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November 17, 1977 - Image 1

Resource type:
Text
Publication:
Michigan Daily, 1977-11-17

Disclaimer: Computer generated plain text may have errors. Read more about this.

SADAT'S TRIP
See Editorial Page

L~ac

;:43ailj

UNINSPIRING
See Today for details

Vol. LXXXVIII, No. 61 Ann Arbor, Michigan-Thursday, November 17, 1977 Ten Cents 10 Pages

Free-lance
football
food sales
forbidden
By JUDY RAKOWSKY
If you're one of those enterprising
folks who likes to earn a little extra
money peddling cider and candy
apples at University football games,
you'd better leave your goodies at
home this Saturday - the Washte-
naw County Health Department is
about to begin a crackdown on
unauthorized munchie merchants.
Health Department officials have
issued a warning to buyers and
sellers of unapproved foodstuffs,
saying that food purchased from un-
licensed dealers may not be properly.
protected against spoilage.
"ANYTHING HIGH in protein,
anything that supports a rapid
multiplication of bacteria or contains
mixed ingredients which promote
bacteria" is potentially dangerous to
the consumer, according to Health
See PEDDLED, Page 2

____x : . Scalpers3 see
j~.~j1 . geen as Bucks

By KEITH RICHBURG
The concrete pillars cast eerie sha-
dows through the darkened parking
structure. The last ear has long since
departed, leaving the garage silent
save for the shuffling footsteps of a
single solitary figure as he ap-
proaches through the night.
His voice pierces the silence. "You
got the stuff?"
"PUT THE GREEN up front,
blood," a waiting figure answers.
The first stabs one hand deep into
the pocket of his trenchcoat. It comes
out clenched tight around a wad of
dollar bills. At the same time, the
second man reaches into the inside
breast pocket of his full-length
leather jacket and retrieves two flat
tpasteboard rectangles.
"Good seats. On the forty-five," he
whispers gruffly.

Daily Photo by CHRISTINA SCHNEIDER
Thumbing through his goldmine of Michigan/OSU tickets, a sinister scalper (right) checks for the heat as an unidentified fan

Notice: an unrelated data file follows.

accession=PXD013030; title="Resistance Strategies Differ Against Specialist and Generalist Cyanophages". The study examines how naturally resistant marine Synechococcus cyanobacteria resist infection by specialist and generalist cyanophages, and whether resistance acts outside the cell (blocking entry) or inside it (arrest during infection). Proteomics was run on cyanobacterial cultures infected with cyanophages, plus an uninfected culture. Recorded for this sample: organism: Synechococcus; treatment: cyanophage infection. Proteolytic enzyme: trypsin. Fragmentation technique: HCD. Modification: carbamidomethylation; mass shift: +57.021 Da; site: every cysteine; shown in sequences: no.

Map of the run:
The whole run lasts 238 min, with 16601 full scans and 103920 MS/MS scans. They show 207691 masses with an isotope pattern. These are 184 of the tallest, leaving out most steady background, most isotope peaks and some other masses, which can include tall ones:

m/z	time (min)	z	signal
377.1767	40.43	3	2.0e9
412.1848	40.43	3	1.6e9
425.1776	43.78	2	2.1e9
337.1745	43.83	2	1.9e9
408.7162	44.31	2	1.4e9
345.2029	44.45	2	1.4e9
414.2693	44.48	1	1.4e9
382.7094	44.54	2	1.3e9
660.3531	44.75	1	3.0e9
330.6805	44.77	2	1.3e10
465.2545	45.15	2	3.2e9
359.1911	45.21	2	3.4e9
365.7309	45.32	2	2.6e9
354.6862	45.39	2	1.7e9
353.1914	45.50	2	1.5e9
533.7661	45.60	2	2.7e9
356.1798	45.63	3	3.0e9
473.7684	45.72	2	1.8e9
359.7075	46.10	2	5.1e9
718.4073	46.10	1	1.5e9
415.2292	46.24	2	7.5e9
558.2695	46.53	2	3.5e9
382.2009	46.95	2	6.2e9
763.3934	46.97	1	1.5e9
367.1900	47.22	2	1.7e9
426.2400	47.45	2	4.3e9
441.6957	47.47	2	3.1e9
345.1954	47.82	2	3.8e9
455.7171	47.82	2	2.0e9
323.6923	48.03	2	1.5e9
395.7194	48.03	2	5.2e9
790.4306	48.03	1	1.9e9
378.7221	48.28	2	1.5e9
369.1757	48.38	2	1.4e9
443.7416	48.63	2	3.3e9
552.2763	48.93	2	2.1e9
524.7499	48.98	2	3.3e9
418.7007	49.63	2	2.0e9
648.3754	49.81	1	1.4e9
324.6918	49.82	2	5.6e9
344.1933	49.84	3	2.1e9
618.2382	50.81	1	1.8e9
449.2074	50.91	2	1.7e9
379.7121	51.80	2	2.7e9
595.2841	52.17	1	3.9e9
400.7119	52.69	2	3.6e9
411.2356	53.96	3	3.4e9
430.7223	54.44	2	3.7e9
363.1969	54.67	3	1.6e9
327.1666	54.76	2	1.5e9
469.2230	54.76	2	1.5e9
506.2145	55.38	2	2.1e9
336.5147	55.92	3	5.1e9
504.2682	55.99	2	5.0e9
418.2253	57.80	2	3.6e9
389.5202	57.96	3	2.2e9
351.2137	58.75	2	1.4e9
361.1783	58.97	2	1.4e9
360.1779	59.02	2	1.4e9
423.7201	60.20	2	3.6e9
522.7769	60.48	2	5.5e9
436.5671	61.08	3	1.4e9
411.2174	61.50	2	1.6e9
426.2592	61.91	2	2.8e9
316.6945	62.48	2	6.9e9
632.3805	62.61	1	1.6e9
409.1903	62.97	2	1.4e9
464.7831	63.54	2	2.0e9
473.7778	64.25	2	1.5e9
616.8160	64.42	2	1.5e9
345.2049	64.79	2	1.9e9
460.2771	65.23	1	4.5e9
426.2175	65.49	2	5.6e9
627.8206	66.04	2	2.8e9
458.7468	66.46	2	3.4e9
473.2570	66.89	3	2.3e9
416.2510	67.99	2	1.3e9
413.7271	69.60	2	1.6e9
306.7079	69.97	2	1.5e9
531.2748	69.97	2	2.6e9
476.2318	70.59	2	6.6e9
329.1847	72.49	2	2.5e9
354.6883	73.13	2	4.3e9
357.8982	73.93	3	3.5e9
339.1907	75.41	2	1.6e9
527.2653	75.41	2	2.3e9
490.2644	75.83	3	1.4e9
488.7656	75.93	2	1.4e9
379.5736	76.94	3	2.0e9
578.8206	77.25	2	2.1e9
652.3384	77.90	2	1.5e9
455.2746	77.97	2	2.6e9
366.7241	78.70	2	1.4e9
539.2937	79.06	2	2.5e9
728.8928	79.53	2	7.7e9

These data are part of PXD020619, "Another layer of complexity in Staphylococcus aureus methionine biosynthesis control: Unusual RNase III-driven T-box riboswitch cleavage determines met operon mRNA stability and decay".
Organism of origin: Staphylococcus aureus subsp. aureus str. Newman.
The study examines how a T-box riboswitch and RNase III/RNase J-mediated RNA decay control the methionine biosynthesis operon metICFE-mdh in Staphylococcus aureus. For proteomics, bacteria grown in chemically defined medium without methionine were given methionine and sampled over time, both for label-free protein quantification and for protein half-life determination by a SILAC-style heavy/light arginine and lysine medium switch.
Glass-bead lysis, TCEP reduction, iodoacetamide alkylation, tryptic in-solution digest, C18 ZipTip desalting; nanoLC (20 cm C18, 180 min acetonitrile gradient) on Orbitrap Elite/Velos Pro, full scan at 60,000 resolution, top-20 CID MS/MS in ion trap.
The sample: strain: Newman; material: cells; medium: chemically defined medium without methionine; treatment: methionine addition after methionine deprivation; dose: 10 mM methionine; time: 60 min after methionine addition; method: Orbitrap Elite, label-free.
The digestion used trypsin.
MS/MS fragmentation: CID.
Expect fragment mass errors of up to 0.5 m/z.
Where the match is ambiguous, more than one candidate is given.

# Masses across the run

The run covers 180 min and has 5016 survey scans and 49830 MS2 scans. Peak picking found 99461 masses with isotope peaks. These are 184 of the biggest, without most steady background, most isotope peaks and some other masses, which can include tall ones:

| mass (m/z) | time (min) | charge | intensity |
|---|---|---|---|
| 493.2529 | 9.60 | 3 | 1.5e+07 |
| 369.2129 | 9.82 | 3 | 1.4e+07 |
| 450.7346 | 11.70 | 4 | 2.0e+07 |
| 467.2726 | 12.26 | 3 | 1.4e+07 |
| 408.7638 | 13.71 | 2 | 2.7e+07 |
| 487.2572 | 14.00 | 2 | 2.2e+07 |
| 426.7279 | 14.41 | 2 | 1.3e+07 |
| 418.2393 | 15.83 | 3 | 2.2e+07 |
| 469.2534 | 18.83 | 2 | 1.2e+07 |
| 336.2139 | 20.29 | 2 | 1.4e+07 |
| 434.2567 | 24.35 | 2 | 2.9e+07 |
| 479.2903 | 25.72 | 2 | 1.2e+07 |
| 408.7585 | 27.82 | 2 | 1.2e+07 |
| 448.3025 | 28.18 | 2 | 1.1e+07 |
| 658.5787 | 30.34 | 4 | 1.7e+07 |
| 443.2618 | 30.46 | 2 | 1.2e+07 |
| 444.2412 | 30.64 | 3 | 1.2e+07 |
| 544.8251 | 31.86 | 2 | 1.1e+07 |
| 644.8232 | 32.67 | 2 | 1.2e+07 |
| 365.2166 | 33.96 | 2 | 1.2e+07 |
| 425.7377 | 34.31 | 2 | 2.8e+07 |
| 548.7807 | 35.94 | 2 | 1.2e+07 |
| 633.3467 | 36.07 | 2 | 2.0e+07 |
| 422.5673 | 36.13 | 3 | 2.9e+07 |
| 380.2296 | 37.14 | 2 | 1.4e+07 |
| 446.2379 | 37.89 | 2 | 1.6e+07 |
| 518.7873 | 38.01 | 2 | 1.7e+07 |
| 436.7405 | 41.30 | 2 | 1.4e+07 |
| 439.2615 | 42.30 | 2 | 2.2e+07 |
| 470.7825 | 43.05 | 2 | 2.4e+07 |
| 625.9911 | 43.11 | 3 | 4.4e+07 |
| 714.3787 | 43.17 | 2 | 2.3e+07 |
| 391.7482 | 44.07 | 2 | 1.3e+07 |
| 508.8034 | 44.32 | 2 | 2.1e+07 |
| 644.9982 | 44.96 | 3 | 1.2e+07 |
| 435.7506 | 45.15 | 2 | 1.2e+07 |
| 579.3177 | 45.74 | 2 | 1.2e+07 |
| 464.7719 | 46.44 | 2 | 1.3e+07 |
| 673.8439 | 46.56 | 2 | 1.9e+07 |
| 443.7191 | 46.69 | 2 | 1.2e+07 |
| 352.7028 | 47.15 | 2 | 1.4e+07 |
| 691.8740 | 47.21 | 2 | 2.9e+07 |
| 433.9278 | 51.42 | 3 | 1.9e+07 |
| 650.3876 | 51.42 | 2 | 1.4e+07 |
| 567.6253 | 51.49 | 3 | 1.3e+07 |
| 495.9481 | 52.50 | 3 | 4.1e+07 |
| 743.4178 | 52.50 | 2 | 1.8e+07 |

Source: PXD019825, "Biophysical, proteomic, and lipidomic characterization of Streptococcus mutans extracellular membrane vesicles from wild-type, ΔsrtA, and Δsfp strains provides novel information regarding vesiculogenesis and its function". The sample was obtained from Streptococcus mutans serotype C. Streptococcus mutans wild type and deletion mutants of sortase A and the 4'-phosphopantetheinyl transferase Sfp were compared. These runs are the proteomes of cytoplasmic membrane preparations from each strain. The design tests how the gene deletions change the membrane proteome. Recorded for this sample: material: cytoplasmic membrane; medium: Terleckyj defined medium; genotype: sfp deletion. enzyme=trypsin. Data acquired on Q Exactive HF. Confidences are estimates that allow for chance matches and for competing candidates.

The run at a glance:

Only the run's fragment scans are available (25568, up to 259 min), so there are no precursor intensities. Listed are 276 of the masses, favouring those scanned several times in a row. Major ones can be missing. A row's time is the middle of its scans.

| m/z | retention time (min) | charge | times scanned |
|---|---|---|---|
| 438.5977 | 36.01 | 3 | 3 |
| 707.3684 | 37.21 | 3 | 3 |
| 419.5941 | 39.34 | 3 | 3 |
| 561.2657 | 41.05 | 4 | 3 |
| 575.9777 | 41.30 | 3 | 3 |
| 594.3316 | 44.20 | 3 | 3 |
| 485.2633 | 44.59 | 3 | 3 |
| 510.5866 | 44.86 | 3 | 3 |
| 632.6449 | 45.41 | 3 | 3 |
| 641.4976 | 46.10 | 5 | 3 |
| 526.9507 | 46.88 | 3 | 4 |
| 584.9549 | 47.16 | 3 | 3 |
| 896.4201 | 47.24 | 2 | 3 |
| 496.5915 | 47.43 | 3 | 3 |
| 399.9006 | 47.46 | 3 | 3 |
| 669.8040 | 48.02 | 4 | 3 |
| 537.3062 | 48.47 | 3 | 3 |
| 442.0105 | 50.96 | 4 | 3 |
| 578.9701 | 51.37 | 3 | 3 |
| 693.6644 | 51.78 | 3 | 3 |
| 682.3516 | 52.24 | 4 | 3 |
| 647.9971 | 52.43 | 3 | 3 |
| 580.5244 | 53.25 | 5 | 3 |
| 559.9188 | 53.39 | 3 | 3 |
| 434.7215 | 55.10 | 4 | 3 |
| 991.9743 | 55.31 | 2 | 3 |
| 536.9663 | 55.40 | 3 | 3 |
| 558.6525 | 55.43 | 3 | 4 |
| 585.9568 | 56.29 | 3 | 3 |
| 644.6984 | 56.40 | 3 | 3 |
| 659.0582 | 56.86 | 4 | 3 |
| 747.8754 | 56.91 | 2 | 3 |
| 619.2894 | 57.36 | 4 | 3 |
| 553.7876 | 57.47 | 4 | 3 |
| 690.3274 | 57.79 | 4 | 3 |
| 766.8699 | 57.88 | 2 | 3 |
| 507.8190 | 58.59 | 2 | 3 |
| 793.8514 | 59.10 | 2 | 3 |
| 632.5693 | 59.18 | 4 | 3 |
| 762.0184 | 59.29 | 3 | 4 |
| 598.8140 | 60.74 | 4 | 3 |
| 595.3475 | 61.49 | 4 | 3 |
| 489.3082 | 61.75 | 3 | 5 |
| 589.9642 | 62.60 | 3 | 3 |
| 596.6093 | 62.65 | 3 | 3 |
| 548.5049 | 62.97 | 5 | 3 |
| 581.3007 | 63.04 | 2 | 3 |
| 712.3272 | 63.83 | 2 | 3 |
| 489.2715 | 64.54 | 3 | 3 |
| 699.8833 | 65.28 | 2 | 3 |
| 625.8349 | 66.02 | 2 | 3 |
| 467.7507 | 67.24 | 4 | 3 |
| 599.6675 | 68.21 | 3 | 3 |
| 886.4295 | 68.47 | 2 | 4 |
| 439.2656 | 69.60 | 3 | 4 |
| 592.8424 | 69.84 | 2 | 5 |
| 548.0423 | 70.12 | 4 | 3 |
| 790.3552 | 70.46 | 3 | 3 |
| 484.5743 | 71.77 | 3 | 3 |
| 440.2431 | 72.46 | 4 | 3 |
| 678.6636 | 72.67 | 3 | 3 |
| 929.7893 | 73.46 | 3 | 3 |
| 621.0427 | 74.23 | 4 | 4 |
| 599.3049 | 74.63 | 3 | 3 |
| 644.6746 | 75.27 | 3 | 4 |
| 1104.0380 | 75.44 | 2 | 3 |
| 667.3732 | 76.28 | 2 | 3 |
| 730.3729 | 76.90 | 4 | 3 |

(left) shells out some heavy bucks.

Iran

will seek oil

price freeze from.
OPEC next month

"EIGHTY BUCKS, right?" The
customer begins to count out the bills
into the out-reached palm of the deal-
er.
Suddenly, the darkness is shat-
tered by glaring headlights. Tires
screech. Car doors slam.
"AAPD!" someone shouts.
"Freeze!"
NO, it isn't a scene from The
French Connection, or an episo4e of
Baretta. It could be going on right
now, in parking structures all over
Ann Arbor. The shifty-eyed charac-
ters are anyone and everyone, from
students to University alumni.
And what is this precious merchan-
dise that would bring normally
law-abiding citizens to clandestine
encounters in dark garages? Heroin
? Coke? . .. Angel dust? No, no, no.
See SCURRYING, Page 2
Regrets,
chuckles
fDean's
speech
By DAN OBERDORFER
John Dean wrote off his part in the
Watergate cover-up to "blind ambi-
tion" last night - while keeping an
occasionally hostile Hill Auditorium
audience chuckling with tales of the
Nixon White House.
"I've often thought to myself-that it
would have been helpful to have been
a criminal lawyer when I went into
the White House," Richard Nixon's
former counsel told the crowd of a
little over 2,000.
WHILE HE WAS speaking inside, a
group of four protesters from Min-
nie's Coop on N. State St. hung signs
outside the auditorium proclaiming
"Banana Cream John Dean." Dean
reacted by calling the sign "sweet."
During the question-answer period
following the speech, an object
appearing to be an orange was hurled
towards Dean, missing by a wide
margin. Dean merely turned to
glance at it and continued answering
See REGRETS, Page 7

WASHINGTON (AP) - The
Shah of Iran disclosed last
night that his country will seek
a price freeze when the 13-na-
tion OPEC cartel meets next
month in Venezuela to decide
whether to increase world oil
prices.
BECAUSE Iran wields consider-
able influence within the oil cartel,
the shah's announcement represent-
ed a victory for President Carter's
hopes for a price freeze.
Carter has said that any price
increase would be disruptive to world
economic stability and the shah said
the President's arguments over the
past two days convinced him to

change his policy of neutrality in the
upcoming talks.
-"After perusing the world econom-
ic situation, we have come to this
conclusion to give you a break," the
shah said.
ONLY LAST week, the shah had
told interviewers that. Iran would re-
main neutral on the oil price question
at the Caracas, Venezuela, meeting.
The shah said he would be willing
to support a 12-month freeze on
prices. The current world price of
oil is about $12.50 per barrel and most
other oil producing states rill seek a
price increase.
Saudi Arabia, the world's leading
oil producer and the most powerful
member of the cartel, has said a
modest rise is justified because of the

declining value of the dollar and in-